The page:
Both the book of Daniel and the book of Revelation are apocalyptic in nature, meaning they are filled with visions of end times. Christians spend a lot of time discussing the end times and have many viewpoints on how to read prophetic material.
One way to gain wisdom about prophecy is to look at it through the life and words of Jesus. How prophecy was fulfilled at his coming? What did he himself say about it?
Surprisingly, according to Jesus, God doesn’t necessarily fulfill prophecy as we think. Many of the prophecies that describe the coming of the Messiah also describe a time of judgment by God. For instance, in Luke 1:17, the angel tells Zechariah that his son John “will go on before the Lord, in the spirit and power of Elijah, to turn the hearts of the fathers to their children.”
The angel was quoting a prophecy from Malachi which says,
Behold, I am going to send you Elijah the prophet before the coming of the great and terrible day of the LORD. He will restore the hearts of the fathers to their children and the hearts of the children to their fathers, so that I will not come and smite the land with a curse. (Mal. 4:5-6)
The Malachi passage appears to describe the “great and terrible day of the Lord” as coming right at the time of Elijah. John the Baptist knew scripture well, and in his ministry we hear him preaching that judgment is right around the corner, in accordance with his scriptures.
These prophecies are also the reason why John sends some of his disciples to ask Jesus, “Are you the one to come, or should we look for another?” John knew he was to be the “messenger” prophesied in Malachi 3, and he had expectations for the one coming after him:
See, I will send my messenger, who will prepare the way before me. Then suddenly the Lord you are seeking will come to his temple; the messenger of the covenant, whom you desire, will come,” says the LORD Almighty. But who can endure the day of his coming? Who can stand when he appears? For he will be like a refiner’s fire or a launderer’s soap… So I will come near to you for judgment. I will be quick to testify against sorcerers, adulterers and perjurers, against those who defraud laborers of their wages, who oppress the widows and the fatherless, and deprive aliens of justice, but do not fear me,” says the LORD Almighty. (Mal 3:1-2, 4-5)
John’s question for Jesus came from the fact that Jesus wasn’t fulfilling prophecy as he expected. It appears he was thinking that Jesus would be a mighty warrior who would destroy the wicked, including those who had imprisoned him.
Jesus replies by quoting other prophecies about the Messiah, that “the blind receive sight, the lame walk, those who have leprosy are cured, the deaf hear, the dead are raised, and the good news is preached to the poor” (Luke 7:22-23). John probably still believed that Jesus was the Messiah, but he was asking the question to show how perplexed he was at how Jesus fulfilled prophecy.
Jesus specifically avoids passages about vengeance, demonstrating that his ministry is one of healing and forgiveness. In one place, Jesus selectively quotes a passage to avoid words about judgment. In Luke 4, he says,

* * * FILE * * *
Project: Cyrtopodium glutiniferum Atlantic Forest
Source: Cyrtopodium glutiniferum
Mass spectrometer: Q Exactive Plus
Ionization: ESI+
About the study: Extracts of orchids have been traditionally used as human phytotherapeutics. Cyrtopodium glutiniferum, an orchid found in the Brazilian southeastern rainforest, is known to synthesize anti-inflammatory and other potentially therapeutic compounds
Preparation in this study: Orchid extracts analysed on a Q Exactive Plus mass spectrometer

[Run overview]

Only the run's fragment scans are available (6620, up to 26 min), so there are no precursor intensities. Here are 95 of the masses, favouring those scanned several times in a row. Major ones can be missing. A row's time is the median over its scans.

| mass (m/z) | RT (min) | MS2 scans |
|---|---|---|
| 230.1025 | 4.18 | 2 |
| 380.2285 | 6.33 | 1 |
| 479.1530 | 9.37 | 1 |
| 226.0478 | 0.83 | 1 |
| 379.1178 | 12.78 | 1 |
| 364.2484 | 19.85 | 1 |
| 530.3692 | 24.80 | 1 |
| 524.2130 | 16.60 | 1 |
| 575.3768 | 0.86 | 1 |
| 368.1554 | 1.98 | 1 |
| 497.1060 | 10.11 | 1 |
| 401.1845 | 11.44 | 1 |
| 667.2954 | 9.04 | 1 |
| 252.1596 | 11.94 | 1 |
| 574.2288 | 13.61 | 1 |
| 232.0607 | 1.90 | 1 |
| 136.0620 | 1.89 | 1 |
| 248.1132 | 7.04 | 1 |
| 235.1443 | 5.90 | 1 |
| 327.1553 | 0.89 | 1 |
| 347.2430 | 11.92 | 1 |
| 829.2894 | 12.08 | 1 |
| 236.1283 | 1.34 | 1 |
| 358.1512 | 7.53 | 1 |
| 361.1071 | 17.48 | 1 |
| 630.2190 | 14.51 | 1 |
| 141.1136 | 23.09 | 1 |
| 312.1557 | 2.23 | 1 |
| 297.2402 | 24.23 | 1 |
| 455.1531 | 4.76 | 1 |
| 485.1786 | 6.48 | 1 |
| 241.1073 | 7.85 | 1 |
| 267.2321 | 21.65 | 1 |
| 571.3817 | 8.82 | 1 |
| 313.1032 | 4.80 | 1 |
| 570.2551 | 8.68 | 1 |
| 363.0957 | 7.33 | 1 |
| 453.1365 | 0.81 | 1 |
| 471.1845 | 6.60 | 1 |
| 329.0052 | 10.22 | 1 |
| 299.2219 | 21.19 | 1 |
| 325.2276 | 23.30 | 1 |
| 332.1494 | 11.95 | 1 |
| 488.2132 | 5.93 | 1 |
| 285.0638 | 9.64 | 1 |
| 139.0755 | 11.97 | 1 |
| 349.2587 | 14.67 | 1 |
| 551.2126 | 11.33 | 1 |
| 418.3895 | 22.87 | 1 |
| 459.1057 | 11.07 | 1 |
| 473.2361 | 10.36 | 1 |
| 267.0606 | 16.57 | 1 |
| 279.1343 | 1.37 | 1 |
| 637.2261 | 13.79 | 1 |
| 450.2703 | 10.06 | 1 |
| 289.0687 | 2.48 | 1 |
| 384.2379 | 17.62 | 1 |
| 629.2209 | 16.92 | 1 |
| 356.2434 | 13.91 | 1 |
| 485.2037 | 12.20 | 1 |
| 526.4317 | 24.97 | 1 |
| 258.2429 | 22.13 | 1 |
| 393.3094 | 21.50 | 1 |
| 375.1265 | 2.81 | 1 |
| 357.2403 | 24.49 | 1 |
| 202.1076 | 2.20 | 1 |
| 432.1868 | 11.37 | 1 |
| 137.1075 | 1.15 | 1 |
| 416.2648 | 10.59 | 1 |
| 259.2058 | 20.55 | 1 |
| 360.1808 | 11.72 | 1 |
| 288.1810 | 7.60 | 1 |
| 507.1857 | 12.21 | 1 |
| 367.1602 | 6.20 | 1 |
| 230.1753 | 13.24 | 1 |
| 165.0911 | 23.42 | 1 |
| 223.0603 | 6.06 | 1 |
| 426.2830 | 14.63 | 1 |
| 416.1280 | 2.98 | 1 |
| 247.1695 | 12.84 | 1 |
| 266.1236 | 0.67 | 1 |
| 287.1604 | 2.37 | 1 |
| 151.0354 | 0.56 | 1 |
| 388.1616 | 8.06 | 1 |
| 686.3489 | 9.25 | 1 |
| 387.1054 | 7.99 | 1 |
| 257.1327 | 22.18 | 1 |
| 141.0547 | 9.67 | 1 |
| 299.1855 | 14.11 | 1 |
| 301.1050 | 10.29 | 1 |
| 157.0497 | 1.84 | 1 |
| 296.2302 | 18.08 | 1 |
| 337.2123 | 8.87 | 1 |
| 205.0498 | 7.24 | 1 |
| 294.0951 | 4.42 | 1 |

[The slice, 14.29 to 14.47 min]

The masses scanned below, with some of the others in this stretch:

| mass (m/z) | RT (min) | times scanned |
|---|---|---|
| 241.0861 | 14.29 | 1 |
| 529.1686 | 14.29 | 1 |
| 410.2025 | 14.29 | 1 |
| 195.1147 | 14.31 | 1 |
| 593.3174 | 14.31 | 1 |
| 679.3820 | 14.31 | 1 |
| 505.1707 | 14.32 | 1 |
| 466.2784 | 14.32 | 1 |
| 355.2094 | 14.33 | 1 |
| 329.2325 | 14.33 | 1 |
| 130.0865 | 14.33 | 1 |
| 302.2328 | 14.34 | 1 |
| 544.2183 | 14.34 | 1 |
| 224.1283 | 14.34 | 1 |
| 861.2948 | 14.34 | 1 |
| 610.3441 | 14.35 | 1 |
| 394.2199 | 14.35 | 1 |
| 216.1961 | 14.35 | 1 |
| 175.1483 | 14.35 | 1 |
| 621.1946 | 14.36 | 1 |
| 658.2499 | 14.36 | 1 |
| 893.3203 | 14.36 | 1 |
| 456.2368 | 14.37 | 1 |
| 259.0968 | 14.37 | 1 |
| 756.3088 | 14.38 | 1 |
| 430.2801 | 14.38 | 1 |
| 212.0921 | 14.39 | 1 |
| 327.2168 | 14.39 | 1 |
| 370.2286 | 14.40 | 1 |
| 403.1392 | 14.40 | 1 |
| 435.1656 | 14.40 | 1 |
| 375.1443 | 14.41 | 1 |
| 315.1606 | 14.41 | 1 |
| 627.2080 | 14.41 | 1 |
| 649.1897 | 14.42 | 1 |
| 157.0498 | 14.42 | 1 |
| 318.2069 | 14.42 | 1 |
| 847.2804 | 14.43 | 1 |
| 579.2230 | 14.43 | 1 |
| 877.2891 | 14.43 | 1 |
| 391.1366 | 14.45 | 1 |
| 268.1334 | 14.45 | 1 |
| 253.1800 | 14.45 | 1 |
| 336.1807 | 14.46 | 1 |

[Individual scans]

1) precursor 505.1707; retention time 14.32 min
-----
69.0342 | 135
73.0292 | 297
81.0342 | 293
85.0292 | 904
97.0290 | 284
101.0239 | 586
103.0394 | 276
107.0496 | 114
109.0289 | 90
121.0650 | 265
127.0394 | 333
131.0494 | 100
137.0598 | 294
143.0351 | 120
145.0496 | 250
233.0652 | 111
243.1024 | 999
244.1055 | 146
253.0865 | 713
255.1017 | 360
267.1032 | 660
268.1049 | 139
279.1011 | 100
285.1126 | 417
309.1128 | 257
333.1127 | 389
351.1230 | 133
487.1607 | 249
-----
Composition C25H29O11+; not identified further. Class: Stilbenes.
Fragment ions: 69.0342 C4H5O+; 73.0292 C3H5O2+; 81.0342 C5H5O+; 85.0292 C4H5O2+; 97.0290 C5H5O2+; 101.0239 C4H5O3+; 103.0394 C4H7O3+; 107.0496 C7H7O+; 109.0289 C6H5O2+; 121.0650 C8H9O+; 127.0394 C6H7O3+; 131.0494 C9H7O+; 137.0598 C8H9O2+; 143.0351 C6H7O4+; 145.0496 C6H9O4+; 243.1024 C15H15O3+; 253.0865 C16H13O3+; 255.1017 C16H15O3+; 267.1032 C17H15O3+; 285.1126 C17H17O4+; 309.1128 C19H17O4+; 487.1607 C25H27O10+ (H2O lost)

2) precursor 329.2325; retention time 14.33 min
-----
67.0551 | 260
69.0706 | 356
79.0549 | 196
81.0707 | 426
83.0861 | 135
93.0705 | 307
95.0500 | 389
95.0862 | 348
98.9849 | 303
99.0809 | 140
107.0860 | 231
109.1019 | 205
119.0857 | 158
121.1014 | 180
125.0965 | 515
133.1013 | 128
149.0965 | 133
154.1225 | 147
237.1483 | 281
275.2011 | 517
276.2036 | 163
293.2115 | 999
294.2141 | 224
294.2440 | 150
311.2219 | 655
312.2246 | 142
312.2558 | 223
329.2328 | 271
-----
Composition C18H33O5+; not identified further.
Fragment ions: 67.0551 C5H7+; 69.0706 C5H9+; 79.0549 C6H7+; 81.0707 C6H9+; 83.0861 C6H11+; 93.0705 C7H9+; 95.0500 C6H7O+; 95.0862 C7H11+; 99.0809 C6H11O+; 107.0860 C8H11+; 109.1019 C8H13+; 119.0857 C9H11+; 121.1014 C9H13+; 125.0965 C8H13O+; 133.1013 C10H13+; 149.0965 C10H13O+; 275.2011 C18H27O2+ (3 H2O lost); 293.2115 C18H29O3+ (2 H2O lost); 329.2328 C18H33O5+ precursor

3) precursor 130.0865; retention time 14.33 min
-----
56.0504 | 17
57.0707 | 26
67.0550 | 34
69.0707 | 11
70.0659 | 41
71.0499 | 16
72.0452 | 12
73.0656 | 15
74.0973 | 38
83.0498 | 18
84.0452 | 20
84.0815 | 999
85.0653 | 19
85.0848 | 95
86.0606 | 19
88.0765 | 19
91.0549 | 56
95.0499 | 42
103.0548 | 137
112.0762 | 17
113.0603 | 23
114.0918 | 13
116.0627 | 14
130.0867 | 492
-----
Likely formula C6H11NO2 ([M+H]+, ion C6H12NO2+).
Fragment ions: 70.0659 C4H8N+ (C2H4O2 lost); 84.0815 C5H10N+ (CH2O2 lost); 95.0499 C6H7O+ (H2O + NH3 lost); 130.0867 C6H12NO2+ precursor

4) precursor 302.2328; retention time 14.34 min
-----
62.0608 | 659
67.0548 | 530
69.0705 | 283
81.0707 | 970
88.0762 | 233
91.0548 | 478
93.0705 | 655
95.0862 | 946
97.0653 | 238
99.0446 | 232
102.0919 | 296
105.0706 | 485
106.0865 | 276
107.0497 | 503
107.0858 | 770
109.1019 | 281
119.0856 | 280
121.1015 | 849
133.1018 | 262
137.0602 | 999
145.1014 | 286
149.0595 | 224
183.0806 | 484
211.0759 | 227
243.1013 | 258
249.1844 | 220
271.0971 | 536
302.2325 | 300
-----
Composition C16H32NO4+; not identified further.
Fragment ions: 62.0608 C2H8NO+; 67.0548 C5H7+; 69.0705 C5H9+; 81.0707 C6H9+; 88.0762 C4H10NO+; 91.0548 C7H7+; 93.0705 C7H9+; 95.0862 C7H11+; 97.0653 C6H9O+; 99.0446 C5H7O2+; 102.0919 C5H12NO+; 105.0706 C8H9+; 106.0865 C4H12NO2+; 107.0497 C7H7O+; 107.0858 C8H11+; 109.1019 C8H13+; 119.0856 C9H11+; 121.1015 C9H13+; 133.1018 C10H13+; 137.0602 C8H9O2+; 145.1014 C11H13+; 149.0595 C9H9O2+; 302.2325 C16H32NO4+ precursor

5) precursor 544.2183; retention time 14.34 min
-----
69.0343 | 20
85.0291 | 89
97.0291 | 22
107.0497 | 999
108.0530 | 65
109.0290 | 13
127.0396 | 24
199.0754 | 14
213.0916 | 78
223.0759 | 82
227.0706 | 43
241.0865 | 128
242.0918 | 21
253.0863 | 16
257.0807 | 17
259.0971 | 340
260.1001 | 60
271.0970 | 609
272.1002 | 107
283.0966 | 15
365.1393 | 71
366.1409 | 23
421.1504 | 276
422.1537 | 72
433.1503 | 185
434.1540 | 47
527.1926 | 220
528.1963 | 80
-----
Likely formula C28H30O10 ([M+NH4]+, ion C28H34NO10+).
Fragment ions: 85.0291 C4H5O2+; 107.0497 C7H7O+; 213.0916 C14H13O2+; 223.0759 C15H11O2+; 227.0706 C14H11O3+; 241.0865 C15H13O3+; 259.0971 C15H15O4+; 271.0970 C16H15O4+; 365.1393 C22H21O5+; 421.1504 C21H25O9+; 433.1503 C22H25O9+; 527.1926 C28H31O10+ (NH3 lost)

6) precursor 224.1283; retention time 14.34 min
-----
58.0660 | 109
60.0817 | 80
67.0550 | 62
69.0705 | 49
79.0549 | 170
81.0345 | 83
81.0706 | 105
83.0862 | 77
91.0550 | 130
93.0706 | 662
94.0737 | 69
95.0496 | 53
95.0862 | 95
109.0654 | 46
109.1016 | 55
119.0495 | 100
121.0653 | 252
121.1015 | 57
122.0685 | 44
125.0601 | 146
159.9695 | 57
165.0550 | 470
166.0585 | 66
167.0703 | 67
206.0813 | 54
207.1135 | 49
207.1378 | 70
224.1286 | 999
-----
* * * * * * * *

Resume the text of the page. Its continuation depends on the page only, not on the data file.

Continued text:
The Spirit of the Lord is on me, because he has anointed me to preach good news to the poor. He has sent me to proclaim freedom for the prisoners and recovery of sight for the blind, to release the oppressed, to proclaim the year of the Lord’s favor. (Luke 4:18 -19)
He is quoting from Isaiah 61, but stops in mid-sentence, because after “to proclaim the year of the Lord’s favor,” it goes on to say, “and the day of vengeance of our God.” Jesus made a point of saying that he was the Messiah, and that his time on earth then was to bring forgiveness and a new relationship with God, but the judgment would come later. He was to suffer as in Isaiah 53, and only later come to judge and to reign.
Often, Christians say that Jesus’ people rejected him as Messiah because they just wanted a political leader, not a spiritual leader. It is more likely that many rejected him because he did not fit their reading of prophecy. They wanted vengeance and expected Jesus to come in judgment, as the Bible appeared to say.
Even Jesus’ disciples were waiting for him to announce when he would begin the war, and they would take their thrones to reign in power. They expected he would kill all his enemies, and then usher in a great messianic age where he would reign as Prince of Peace.
Instead, he fulfilled the prophecies about the “suffering one” in Isaiah 53, who by his own death would justify many and make atonement for their sins. He ushered in the Kingdom of God by his death, not by war. Only in his second coming will he come in judgment.
God surprised everyone, even the most faithful, in the coming of Jesus. It should humble us to realize that he does not use our logic to fulfill prophecy, and should make us very careful to say we have definitive knowledge about the future from Bible prophecy. Jesus said of his second coming, “of that day or hour no one knows, not even the angels in heaven, nor the Son, but the Father alone” (Mark 13:32).
One thing Jesus does say about his second coming that we often hear is the need to repent and to be prepared. He will return when he is least expected. As Peter says, God is not tarrying: he is waiting patiently for as many to come to faith to avoid judgment as possible. As we read Revelation and other prophecies about the end, it should give us a special urgency to share the gospel and live lives that are a witness to Christ.
Photos: Dimnent Chapel [public domain], James Tissot [Public domain], Rapture sign by Marc Nozell [CC BY-NC-SA 2.0]